From now on, having settled into university, I will slowly start relaunching this blog. This new story is from Mustafa, a UWC graduate from Iraq who tells us how he found his purpose and passion for life: A magazine to share young opinions to create a better world. Never heard of Independent Skies? It’s about time. Enjoy! 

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I am an Iraqi. I went through many tough experiences while growing up. My family is built on principles that you start learning at a very young age: To be men, to face the battle against life, not to let it pull you down. As a child I witnessed war. One day I was coming home from school in first grade and the war siren suddenly went off. I heard the sounds of jets and rockets. That is something very marking in one’s life and changes your attitude when people complain about insignificant things, or not everything works as you want it to.

In 2010 I was admitted to Li Po Chun United World College in Hong Kong. I was of course thrilled by the experience, but had one certain project in mind throughout the first one and a half years. Before my time at Li Po Chun UWC, I had sat down with my father and had told him about my grief of not being able to share my opinion to a larger audience and that I wanted to take action and contribute. We discussed this and slowly came up with the idea of an online magazine to share opinions and ideas. Initially, I was a little hesitant. I told my father: “Now that you told me this idea, it’s not going to be fully mine!” And he only answered: “Maybe I gave you the inspiration. But really: How many people can do it?” That was my motivating push and I spent the first year of LPC thinking about the project and how I was going to build it up. Eventually I got two of my co-years aboard, one of them being the designer, the other helping me to organize contributors, and we launched the first issue.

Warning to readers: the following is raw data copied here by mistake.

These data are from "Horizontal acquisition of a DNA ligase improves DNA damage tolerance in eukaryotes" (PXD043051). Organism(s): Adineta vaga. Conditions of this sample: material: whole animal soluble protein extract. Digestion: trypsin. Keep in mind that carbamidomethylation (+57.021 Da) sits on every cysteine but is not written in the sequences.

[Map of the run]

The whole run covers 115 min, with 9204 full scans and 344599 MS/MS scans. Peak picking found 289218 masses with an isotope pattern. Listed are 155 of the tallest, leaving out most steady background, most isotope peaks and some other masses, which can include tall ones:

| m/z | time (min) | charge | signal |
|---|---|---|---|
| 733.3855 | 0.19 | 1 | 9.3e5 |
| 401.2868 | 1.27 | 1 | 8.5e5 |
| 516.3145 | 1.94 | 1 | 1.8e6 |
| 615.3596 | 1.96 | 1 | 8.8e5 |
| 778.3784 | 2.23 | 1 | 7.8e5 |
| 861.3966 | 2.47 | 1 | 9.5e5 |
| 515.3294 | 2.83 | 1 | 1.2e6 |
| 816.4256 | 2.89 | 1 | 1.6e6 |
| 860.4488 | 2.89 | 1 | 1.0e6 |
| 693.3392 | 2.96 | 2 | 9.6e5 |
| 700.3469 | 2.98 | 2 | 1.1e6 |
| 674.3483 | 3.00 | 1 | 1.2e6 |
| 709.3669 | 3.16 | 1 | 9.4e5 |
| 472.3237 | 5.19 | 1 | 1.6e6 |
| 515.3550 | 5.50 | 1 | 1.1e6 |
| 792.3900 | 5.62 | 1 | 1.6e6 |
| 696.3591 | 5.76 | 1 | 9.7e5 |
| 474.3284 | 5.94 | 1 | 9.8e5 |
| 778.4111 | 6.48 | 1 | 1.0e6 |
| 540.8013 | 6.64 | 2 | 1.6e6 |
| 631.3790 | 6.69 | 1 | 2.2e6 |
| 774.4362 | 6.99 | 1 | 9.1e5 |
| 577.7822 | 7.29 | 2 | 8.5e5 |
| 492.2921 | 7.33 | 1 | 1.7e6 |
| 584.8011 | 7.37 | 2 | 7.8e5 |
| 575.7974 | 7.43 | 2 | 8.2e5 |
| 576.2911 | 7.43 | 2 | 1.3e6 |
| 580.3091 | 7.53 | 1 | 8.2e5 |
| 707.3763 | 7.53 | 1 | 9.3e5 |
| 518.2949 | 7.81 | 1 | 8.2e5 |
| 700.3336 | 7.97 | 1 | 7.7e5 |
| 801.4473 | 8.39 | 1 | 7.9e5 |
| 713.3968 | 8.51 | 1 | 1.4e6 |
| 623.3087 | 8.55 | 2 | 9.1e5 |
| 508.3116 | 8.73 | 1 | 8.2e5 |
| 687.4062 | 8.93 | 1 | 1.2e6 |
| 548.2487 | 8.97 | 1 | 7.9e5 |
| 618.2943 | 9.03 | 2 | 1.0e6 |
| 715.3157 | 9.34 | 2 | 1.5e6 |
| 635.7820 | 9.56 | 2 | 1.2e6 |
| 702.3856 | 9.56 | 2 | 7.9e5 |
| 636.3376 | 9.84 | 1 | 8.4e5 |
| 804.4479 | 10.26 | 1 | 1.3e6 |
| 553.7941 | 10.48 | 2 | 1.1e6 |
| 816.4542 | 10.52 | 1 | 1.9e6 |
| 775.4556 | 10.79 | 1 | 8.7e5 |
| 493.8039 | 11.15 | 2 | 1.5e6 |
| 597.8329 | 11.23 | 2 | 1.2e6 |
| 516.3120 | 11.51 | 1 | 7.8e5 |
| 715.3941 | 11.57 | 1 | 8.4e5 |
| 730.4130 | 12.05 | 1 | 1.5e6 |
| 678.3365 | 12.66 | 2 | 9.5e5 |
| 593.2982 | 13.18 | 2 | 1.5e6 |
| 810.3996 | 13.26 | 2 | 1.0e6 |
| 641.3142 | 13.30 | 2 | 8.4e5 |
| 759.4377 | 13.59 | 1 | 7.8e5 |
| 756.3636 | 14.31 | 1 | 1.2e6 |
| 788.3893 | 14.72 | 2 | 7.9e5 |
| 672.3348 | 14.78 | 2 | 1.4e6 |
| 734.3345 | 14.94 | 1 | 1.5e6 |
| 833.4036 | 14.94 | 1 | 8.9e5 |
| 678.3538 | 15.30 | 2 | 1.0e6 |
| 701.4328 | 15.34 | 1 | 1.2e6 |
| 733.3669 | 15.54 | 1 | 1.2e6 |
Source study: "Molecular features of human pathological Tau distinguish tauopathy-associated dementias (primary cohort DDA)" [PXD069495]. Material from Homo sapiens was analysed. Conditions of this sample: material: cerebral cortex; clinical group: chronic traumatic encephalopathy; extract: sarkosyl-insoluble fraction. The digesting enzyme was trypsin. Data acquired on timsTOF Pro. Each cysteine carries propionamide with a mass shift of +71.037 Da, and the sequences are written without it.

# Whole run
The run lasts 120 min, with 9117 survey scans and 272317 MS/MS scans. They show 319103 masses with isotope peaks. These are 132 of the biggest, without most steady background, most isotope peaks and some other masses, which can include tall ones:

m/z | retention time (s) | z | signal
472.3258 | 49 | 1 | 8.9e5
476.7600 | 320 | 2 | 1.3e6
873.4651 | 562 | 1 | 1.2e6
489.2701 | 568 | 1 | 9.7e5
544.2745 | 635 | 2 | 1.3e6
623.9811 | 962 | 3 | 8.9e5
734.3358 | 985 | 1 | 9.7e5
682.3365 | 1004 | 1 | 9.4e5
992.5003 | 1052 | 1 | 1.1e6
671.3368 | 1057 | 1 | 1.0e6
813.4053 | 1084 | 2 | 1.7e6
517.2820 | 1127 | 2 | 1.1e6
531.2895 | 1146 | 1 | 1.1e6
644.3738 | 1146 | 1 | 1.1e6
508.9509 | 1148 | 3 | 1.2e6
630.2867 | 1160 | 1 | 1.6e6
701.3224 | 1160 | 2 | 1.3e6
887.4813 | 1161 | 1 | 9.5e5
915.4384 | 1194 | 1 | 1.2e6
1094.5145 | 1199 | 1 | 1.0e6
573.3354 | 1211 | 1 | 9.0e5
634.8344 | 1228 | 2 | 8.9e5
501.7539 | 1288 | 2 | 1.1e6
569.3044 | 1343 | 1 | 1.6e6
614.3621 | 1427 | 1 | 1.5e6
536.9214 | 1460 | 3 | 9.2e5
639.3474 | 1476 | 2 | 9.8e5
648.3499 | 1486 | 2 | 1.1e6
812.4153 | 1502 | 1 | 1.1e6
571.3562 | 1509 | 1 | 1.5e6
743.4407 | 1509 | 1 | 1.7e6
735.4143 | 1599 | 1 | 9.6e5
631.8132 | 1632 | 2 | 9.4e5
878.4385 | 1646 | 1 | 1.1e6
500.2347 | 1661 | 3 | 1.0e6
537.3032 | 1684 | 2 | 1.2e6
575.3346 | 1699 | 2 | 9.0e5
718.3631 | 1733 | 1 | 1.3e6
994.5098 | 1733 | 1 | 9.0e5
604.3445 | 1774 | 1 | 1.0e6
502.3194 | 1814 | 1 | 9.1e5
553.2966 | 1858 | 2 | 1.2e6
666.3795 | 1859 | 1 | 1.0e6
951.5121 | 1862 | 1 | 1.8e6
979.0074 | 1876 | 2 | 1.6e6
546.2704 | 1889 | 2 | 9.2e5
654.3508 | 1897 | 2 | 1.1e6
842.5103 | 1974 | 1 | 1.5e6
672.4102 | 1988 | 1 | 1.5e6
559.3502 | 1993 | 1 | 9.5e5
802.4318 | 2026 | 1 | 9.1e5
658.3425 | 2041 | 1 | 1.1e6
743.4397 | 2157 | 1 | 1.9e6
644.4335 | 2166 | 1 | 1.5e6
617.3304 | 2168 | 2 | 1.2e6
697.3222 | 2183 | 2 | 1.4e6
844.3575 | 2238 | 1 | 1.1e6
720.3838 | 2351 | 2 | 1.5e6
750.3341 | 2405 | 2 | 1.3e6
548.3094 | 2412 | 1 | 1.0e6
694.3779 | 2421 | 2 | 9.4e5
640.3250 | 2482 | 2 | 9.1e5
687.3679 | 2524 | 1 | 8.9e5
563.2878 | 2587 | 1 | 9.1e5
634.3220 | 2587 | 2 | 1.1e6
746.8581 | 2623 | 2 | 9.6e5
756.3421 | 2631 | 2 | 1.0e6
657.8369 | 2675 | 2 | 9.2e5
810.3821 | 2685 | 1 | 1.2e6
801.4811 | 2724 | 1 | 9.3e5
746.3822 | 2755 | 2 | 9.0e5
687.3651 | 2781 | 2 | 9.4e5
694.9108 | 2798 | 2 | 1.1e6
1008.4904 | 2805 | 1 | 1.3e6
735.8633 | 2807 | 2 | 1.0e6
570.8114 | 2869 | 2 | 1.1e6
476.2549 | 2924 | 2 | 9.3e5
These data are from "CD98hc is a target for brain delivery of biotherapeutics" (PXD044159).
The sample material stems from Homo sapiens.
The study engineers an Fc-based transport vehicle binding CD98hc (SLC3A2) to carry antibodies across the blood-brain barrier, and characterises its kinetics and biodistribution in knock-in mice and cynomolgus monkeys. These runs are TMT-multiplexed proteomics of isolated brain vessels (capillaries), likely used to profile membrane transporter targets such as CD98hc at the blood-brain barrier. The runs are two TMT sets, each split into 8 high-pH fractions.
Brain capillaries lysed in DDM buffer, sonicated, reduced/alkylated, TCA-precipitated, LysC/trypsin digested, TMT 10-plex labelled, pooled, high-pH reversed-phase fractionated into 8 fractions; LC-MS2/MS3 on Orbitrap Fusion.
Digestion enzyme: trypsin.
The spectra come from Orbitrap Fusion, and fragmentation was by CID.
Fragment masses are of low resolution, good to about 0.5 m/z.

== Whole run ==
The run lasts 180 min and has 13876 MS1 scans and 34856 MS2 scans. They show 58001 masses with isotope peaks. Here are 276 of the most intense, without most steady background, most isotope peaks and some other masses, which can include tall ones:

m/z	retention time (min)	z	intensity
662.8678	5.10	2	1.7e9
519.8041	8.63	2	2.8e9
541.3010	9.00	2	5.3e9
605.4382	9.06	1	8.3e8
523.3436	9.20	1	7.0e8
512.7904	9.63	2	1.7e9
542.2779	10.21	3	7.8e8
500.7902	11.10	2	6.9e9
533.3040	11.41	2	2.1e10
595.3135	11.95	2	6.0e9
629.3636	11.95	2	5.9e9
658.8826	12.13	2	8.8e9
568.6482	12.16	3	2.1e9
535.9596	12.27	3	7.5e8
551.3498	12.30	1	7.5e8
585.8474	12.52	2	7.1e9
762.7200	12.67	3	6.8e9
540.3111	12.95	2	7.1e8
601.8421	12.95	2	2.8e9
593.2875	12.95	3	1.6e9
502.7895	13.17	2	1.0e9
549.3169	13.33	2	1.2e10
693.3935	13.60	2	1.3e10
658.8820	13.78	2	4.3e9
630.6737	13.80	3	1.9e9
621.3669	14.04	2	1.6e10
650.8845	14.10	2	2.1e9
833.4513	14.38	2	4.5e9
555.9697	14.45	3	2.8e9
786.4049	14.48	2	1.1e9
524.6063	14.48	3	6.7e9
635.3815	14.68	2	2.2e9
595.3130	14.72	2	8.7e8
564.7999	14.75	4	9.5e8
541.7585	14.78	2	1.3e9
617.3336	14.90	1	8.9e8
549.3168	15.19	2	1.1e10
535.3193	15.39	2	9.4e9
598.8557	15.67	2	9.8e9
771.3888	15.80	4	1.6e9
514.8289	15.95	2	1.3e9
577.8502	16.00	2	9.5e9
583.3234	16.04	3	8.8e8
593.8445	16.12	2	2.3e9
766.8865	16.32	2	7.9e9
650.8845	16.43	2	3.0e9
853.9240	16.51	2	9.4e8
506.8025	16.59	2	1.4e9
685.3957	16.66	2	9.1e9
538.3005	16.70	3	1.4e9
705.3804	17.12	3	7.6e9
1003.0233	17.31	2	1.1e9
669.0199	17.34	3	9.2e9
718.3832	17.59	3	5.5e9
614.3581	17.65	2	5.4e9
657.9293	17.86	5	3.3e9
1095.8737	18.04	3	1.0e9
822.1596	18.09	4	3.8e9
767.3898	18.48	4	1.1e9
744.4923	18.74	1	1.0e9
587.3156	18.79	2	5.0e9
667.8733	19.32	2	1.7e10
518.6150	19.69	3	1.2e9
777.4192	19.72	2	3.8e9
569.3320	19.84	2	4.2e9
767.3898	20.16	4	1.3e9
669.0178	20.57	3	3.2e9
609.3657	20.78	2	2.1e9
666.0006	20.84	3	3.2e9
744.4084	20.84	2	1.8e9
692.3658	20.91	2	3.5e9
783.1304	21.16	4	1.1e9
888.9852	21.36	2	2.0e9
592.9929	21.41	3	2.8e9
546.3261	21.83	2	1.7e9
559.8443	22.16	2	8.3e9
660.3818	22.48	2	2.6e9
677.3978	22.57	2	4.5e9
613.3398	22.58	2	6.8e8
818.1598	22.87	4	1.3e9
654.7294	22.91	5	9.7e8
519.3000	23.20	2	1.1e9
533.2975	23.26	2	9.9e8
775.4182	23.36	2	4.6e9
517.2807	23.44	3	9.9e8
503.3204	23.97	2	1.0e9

When we started Independent Skies Magazine, our object was to let people speak up. Authors could write in their own language or English and we would then edit their articles. Sometimes it may seem like a contribution is not good, but no: The content is perfect, and even if the English is far from it, it gets a message across. That’s the whole point. We want the youth to share their opinion and speak out to the world. Write what you want, we will edit grammar and spelling for you. But we will never say “No” to a writer. Our only requirement is politeness. Our aim is to create, innovate and share opinions and live together peacefully as a community. You have your opinion and I have mine. That is good, but let’s not fight over it. We need peace!